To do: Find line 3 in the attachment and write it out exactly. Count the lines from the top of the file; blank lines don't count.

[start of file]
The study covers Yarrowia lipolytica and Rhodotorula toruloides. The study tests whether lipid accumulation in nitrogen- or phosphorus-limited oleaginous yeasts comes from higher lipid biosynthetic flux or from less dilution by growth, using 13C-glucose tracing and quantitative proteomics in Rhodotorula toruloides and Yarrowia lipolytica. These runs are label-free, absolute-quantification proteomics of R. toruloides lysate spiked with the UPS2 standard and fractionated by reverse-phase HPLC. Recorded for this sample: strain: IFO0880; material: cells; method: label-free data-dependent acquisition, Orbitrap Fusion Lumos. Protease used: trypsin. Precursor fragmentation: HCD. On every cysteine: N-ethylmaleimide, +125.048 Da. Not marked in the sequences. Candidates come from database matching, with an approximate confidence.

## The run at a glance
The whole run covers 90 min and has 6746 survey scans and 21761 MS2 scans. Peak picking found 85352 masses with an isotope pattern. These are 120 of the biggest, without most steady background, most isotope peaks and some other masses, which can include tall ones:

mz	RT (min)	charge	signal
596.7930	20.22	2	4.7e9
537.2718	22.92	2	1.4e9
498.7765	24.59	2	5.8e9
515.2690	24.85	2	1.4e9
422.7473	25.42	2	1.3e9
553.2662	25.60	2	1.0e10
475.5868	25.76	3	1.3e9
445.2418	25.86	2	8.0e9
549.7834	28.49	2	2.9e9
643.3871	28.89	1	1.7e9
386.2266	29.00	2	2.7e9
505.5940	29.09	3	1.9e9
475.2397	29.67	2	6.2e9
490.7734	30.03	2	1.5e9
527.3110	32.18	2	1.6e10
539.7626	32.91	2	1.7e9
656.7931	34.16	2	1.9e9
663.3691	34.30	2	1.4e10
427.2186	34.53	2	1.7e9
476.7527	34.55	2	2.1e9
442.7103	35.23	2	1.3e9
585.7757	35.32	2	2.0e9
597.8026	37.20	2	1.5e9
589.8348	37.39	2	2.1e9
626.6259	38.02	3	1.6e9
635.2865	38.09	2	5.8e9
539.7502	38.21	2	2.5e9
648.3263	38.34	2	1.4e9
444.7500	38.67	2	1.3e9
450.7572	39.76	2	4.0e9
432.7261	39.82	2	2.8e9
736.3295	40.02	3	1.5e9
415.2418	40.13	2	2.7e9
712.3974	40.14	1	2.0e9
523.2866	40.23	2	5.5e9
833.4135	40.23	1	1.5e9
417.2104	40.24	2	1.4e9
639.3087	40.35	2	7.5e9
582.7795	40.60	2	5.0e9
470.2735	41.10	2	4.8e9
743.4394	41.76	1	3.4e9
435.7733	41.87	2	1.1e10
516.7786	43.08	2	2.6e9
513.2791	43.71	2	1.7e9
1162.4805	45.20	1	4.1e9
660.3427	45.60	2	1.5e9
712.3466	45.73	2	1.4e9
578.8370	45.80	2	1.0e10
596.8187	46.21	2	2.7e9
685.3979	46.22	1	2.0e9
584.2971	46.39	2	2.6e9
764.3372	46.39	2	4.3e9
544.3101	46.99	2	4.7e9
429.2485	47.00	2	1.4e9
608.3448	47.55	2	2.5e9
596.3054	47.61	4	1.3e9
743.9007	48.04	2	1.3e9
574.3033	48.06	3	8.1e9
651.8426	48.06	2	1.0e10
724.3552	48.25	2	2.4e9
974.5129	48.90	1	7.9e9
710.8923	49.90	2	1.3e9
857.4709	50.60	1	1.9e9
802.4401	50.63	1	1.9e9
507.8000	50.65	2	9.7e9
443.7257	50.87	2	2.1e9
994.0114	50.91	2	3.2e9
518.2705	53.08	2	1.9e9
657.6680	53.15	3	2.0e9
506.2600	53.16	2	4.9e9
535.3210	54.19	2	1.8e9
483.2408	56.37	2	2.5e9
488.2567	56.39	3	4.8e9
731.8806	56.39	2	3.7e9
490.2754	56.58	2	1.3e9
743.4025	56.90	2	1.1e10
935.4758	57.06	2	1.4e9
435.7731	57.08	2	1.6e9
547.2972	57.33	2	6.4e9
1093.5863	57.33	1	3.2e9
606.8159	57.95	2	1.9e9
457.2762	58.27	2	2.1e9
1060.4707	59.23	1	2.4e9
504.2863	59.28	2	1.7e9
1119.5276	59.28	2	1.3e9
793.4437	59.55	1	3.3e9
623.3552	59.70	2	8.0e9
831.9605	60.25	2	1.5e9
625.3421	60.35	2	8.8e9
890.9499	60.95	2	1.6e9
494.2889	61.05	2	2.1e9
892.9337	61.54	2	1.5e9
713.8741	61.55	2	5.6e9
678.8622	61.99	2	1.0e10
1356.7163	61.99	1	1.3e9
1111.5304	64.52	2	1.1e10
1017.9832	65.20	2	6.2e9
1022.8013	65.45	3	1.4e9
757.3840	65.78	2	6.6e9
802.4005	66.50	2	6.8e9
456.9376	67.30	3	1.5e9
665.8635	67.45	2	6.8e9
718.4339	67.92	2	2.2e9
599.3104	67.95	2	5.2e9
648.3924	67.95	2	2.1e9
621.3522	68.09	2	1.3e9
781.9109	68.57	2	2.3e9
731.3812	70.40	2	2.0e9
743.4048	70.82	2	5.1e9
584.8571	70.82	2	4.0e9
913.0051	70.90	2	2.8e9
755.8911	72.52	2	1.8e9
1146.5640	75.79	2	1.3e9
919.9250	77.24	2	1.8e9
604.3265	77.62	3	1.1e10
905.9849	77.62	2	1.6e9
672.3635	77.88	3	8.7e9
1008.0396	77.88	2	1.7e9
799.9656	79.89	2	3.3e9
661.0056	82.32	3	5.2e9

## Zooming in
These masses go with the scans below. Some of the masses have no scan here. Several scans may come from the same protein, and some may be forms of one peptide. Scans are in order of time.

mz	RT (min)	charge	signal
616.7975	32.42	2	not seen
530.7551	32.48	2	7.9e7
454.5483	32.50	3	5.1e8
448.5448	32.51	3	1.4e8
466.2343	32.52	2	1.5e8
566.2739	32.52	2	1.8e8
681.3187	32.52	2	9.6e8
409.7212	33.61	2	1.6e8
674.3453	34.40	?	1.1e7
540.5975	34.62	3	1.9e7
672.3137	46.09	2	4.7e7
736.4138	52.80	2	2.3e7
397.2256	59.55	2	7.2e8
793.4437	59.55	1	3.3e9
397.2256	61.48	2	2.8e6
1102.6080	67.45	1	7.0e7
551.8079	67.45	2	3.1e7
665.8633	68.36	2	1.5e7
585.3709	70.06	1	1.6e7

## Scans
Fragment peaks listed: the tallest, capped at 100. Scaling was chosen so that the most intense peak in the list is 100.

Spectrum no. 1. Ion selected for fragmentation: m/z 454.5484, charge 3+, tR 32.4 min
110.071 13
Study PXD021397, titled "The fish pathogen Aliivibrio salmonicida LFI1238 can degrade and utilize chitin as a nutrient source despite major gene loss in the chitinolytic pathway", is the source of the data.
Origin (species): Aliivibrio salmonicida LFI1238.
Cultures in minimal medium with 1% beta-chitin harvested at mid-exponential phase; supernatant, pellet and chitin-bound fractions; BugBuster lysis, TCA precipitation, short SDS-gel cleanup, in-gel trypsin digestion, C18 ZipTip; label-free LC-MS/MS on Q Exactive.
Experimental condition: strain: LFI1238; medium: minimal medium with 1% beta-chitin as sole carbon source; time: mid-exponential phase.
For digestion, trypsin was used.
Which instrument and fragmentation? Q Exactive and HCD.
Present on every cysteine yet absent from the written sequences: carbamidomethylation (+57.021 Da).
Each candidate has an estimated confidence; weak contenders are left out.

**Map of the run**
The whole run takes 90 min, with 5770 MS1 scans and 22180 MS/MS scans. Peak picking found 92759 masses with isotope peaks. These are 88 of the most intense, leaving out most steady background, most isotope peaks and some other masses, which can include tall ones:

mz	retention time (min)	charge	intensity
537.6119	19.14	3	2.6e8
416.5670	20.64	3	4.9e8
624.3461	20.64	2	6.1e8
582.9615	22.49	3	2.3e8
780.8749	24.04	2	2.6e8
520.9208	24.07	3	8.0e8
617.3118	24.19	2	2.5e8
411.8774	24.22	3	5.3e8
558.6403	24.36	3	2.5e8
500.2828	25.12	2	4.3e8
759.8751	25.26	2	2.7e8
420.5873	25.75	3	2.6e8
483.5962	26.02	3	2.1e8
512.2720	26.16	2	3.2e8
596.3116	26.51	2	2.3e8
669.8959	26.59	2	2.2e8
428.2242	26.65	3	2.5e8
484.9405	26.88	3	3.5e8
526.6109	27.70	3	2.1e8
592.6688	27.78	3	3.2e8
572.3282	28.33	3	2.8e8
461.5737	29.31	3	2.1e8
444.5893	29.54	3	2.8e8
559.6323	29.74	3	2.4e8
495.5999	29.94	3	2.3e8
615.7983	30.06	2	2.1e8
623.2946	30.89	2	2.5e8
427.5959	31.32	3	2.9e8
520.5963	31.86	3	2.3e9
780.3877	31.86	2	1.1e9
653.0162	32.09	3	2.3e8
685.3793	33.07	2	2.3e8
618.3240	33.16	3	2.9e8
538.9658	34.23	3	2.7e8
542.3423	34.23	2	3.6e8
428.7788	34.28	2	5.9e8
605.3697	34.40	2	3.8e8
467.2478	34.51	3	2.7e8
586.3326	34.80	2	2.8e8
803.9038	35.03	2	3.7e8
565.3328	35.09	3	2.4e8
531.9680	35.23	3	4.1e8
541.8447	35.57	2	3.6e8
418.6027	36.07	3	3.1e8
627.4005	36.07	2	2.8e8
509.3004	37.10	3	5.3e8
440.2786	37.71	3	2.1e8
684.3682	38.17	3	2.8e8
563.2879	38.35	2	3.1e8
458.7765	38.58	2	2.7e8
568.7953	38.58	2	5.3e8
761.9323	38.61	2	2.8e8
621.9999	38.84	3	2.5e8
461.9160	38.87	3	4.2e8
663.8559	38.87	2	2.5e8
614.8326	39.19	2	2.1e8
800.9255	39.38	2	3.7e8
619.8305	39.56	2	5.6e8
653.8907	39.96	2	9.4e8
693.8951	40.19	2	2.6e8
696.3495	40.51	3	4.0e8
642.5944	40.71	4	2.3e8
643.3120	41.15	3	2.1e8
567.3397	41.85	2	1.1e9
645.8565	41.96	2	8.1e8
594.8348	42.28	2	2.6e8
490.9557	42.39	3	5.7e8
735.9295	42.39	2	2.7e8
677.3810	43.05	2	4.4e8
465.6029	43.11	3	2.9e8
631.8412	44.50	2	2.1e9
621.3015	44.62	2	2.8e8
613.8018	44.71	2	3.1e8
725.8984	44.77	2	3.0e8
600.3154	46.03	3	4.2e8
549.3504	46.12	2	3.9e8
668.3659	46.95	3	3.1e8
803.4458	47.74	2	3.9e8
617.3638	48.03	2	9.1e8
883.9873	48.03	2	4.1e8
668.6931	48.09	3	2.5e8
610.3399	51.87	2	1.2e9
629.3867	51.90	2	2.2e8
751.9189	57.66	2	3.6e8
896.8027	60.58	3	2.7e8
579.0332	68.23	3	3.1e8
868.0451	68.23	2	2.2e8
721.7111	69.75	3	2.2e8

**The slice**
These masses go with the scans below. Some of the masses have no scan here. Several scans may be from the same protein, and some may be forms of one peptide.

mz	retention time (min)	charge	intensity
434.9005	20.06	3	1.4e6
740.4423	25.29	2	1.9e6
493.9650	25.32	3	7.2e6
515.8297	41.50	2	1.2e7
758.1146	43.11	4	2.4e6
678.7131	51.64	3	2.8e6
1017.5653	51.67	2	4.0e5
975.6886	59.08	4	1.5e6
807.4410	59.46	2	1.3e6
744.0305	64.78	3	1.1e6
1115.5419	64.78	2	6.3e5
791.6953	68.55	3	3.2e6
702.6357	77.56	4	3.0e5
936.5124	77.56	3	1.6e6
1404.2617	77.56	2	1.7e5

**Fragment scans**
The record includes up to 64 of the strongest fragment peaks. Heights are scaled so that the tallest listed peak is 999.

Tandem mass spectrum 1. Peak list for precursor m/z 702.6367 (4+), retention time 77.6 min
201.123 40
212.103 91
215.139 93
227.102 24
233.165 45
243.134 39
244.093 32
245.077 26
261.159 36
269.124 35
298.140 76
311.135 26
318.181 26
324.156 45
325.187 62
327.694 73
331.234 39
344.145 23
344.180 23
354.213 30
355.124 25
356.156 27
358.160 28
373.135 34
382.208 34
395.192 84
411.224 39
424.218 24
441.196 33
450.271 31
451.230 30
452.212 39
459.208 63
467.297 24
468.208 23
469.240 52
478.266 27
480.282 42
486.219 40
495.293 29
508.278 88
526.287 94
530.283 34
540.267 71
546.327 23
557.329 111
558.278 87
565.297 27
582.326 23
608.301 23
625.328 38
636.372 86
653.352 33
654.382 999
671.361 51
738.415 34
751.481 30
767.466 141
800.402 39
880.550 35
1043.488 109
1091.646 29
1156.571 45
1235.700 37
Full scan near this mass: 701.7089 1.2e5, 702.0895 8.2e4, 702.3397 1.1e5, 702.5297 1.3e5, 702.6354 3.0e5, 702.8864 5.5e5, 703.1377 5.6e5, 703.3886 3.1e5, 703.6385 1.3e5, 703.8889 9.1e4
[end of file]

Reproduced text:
The whole run covers 90 min and has 6746 survey scans and 21761 MS2 scans. Peak picking found 85352 masses with an isotope pattern. These are 120 of the biggest, without most steady background, most isotope peaks and some other masses, which can include tall ones: